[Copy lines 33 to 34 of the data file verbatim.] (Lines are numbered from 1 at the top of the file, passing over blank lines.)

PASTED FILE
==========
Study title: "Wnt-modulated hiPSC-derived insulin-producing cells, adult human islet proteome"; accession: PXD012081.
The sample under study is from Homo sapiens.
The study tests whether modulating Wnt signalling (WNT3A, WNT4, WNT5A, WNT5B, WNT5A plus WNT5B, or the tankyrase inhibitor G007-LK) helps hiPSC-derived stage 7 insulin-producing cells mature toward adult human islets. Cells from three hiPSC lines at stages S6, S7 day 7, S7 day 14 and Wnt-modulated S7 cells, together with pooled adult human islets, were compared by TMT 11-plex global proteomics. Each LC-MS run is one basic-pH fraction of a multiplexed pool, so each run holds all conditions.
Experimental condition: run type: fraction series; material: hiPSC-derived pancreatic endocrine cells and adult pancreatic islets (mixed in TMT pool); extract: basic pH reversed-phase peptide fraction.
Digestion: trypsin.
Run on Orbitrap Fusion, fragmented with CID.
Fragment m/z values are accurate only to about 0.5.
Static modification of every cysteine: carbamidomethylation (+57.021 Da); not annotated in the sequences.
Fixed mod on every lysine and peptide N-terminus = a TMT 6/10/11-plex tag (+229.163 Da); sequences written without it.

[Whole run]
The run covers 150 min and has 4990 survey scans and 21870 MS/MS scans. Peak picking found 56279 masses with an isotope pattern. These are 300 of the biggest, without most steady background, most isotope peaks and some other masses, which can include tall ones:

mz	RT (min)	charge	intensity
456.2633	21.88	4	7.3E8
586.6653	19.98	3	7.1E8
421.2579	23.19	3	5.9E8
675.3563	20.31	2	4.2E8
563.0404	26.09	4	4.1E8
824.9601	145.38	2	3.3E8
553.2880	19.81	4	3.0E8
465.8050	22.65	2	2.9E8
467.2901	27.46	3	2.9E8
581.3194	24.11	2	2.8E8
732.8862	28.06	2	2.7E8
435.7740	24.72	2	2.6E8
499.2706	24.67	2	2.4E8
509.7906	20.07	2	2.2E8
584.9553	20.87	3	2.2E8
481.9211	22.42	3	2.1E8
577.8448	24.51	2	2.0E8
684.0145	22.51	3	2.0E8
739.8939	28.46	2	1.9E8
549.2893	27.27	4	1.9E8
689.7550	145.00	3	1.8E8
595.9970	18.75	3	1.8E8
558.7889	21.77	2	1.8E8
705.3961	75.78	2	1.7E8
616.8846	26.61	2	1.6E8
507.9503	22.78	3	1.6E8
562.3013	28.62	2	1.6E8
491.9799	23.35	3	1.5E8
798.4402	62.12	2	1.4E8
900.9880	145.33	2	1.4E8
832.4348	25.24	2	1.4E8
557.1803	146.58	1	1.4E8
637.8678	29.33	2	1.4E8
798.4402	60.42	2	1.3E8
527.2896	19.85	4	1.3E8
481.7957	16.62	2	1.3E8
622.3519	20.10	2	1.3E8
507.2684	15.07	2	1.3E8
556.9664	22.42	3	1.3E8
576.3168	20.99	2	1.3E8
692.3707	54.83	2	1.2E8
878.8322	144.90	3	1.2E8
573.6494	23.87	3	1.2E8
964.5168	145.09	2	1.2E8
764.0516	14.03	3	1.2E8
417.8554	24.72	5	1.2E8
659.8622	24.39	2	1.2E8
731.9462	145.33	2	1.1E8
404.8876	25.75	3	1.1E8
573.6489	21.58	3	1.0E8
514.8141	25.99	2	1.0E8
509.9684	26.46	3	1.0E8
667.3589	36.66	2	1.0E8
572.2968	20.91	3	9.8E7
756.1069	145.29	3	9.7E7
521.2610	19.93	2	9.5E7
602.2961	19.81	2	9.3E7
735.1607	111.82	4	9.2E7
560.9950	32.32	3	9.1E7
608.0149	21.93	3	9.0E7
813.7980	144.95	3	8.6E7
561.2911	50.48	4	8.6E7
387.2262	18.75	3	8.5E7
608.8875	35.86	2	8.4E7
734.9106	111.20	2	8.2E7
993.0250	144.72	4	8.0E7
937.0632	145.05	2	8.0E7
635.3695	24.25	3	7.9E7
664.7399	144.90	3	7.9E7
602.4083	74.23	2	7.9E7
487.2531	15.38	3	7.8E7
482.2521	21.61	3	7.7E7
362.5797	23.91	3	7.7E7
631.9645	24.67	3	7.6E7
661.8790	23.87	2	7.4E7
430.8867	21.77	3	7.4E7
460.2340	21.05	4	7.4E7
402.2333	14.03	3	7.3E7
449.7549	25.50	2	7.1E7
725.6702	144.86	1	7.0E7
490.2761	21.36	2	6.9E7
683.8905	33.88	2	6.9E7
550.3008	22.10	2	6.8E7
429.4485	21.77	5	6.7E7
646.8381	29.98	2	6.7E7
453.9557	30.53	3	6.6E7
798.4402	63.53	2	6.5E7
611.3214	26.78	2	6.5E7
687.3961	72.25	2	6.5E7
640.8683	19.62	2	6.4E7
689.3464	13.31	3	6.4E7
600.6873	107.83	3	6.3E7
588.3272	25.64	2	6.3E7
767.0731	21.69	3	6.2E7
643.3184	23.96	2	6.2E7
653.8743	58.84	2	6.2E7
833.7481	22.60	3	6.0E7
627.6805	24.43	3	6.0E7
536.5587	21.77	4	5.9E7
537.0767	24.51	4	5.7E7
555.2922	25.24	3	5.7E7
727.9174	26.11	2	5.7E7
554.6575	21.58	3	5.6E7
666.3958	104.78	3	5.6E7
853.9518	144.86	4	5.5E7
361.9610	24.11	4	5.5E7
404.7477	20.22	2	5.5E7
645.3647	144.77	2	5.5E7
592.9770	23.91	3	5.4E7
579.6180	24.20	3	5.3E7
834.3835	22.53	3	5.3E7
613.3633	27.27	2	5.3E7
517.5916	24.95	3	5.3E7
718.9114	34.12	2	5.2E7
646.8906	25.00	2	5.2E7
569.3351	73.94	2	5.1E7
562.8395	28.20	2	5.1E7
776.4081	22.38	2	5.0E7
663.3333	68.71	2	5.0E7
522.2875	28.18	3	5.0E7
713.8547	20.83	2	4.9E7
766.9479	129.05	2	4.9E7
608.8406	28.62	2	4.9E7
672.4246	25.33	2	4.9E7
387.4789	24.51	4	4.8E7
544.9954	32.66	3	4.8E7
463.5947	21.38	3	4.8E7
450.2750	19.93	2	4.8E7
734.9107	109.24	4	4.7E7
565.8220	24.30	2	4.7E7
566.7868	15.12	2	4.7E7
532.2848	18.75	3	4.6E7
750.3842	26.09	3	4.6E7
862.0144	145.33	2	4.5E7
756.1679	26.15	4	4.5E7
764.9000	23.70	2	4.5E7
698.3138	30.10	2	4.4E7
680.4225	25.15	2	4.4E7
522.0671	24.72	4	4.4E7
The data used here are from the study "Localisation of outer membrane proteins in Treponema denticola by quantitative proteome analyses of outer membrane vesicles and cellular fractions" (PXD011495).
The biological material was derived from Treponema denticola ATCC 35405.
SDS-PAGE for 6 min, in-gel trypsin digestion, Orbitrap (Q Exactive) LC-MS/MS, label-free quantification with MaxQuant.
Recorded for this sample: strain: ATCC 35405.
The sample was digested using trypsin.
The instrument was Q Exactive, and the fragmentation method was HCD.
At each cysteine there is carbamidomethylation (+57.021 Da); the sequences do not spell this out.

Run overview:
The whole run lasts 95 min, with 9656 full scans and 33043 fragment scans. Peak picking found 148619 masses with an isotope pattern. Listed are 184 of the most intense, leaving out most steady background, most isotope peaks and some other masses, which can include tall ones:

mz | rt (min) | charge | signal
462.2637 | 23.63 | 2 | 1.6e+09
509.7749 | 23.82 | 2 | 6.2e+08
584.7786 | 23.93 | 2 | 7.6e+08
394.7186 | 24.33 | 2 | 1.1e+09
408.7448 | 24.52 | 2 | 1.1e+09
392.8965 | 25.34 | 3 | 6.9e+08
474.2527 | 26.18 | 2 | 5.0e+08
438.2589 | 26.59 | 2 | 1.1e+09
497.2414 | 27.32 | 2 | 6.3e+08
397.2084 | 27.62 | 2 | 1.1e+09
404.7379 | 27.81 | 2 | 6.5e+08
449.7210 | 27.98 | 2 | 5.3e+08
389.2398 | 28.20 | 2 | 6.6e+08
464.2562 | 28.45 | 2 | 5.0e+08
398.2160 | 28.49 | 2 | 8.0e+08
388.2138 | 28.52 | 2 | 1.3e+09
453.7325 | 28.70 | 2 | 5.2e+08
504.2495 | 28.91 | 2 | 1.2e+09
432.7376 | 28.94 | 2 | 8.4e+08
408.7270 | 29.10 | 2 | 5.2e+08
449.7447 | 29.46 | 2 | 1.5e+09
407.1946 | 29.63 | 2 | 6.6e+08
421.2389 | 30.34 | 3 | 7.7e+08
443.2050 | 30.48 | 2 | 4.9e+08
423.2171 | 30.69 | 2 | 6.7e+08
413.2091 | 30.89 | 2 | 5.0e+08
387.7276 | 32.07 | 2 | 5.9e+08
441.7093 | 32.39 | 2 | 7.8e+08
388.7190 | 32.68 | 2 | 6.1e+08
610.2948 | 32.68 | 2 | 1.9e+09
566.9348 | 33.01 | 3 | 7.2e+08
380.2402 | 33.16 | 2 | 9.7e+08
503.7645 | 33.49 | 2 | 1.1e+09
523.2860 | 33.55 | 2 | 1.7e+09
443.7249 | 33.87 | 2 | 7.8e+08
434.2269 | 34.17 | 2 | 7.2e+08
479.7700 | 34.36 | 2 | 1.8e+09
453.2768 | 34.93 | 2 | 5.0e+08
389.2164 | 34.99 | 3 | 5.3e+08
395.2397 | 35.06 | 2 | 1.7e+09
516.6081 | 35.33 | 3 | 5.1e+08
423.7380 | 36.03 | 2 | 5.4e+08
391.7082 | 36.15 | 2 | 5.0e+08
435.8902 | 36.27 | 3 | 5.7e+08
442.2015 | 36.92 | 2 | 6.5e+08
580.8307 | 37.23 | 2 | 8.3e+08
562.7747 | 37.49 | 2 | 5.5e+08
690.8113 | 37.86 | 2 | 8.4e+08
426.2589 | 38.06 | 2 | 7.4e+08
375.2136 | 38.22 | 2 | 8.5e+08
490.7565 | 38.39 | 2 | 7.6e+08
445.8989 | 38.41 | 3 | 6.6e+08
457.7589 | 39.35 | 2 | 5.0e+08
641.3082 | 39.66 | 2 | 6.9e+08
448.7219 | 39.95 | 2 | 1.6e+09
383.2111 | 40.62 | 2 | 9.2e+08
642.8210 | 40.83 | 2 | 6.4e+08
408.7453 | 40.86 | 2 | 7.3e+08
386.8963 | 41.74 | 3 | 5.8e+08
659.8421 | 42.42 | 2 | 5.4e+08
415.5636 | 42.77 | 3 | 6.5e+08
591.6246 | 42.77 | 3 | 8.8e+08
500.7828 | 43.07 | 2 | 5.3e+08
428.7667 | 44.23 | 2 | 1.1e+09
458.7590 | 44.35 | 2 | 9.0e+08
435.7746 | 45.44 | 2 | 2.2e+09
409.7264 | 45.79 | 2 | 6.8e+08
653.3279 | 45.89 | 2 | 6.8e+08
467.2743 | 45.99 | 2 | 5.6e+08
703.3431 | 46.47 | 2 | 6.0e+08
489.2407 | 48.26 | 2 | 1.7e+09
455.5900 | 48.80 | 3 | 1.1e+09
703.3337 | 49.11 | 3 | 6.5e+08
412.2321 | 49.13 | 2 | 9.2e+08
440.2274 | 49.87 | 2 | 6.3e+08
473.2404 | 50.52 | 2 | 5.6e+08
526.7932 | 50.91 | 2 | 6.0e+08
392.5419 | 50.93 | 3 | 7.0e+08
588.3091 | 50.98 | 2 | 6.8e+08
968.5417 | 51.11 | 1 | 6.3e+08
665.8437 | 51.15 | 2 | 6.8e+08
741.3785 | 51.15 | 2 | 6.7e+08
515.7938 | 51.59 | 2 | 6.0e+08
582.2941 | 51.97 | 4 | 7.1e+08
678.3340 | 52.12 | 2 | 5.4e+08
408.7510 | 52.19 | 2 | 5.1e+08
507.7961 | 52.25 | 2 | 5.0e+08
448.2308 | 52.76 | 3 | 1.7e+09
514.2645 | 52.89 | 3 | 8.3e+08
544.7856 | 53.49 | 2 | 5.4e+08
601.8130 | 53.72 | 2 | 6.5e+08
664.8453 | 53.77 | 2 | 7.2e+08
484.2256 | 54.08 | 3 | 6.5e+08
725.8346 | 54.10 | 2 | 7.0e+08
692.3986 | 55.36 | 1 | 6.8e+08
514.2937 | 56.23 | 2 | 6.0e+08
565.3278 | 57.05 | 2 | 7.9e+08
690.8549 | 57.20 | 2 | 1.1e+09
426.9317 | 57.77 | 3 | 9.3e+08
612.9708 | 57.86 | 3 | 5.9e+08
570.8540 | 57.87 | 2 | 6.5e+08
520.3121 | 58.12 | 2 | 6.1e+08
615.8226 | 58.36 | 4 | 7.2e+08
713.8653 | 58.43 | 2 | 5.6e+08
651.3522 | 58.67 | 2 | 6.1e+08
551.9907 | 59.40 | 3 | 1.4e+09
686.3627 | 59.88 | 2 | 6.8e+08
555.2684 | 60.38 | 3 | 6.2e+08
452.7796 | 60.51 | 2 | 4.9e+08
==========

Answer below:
689.7550	145.00	3	1.8E8
595.9970	18.75	3	1.8E8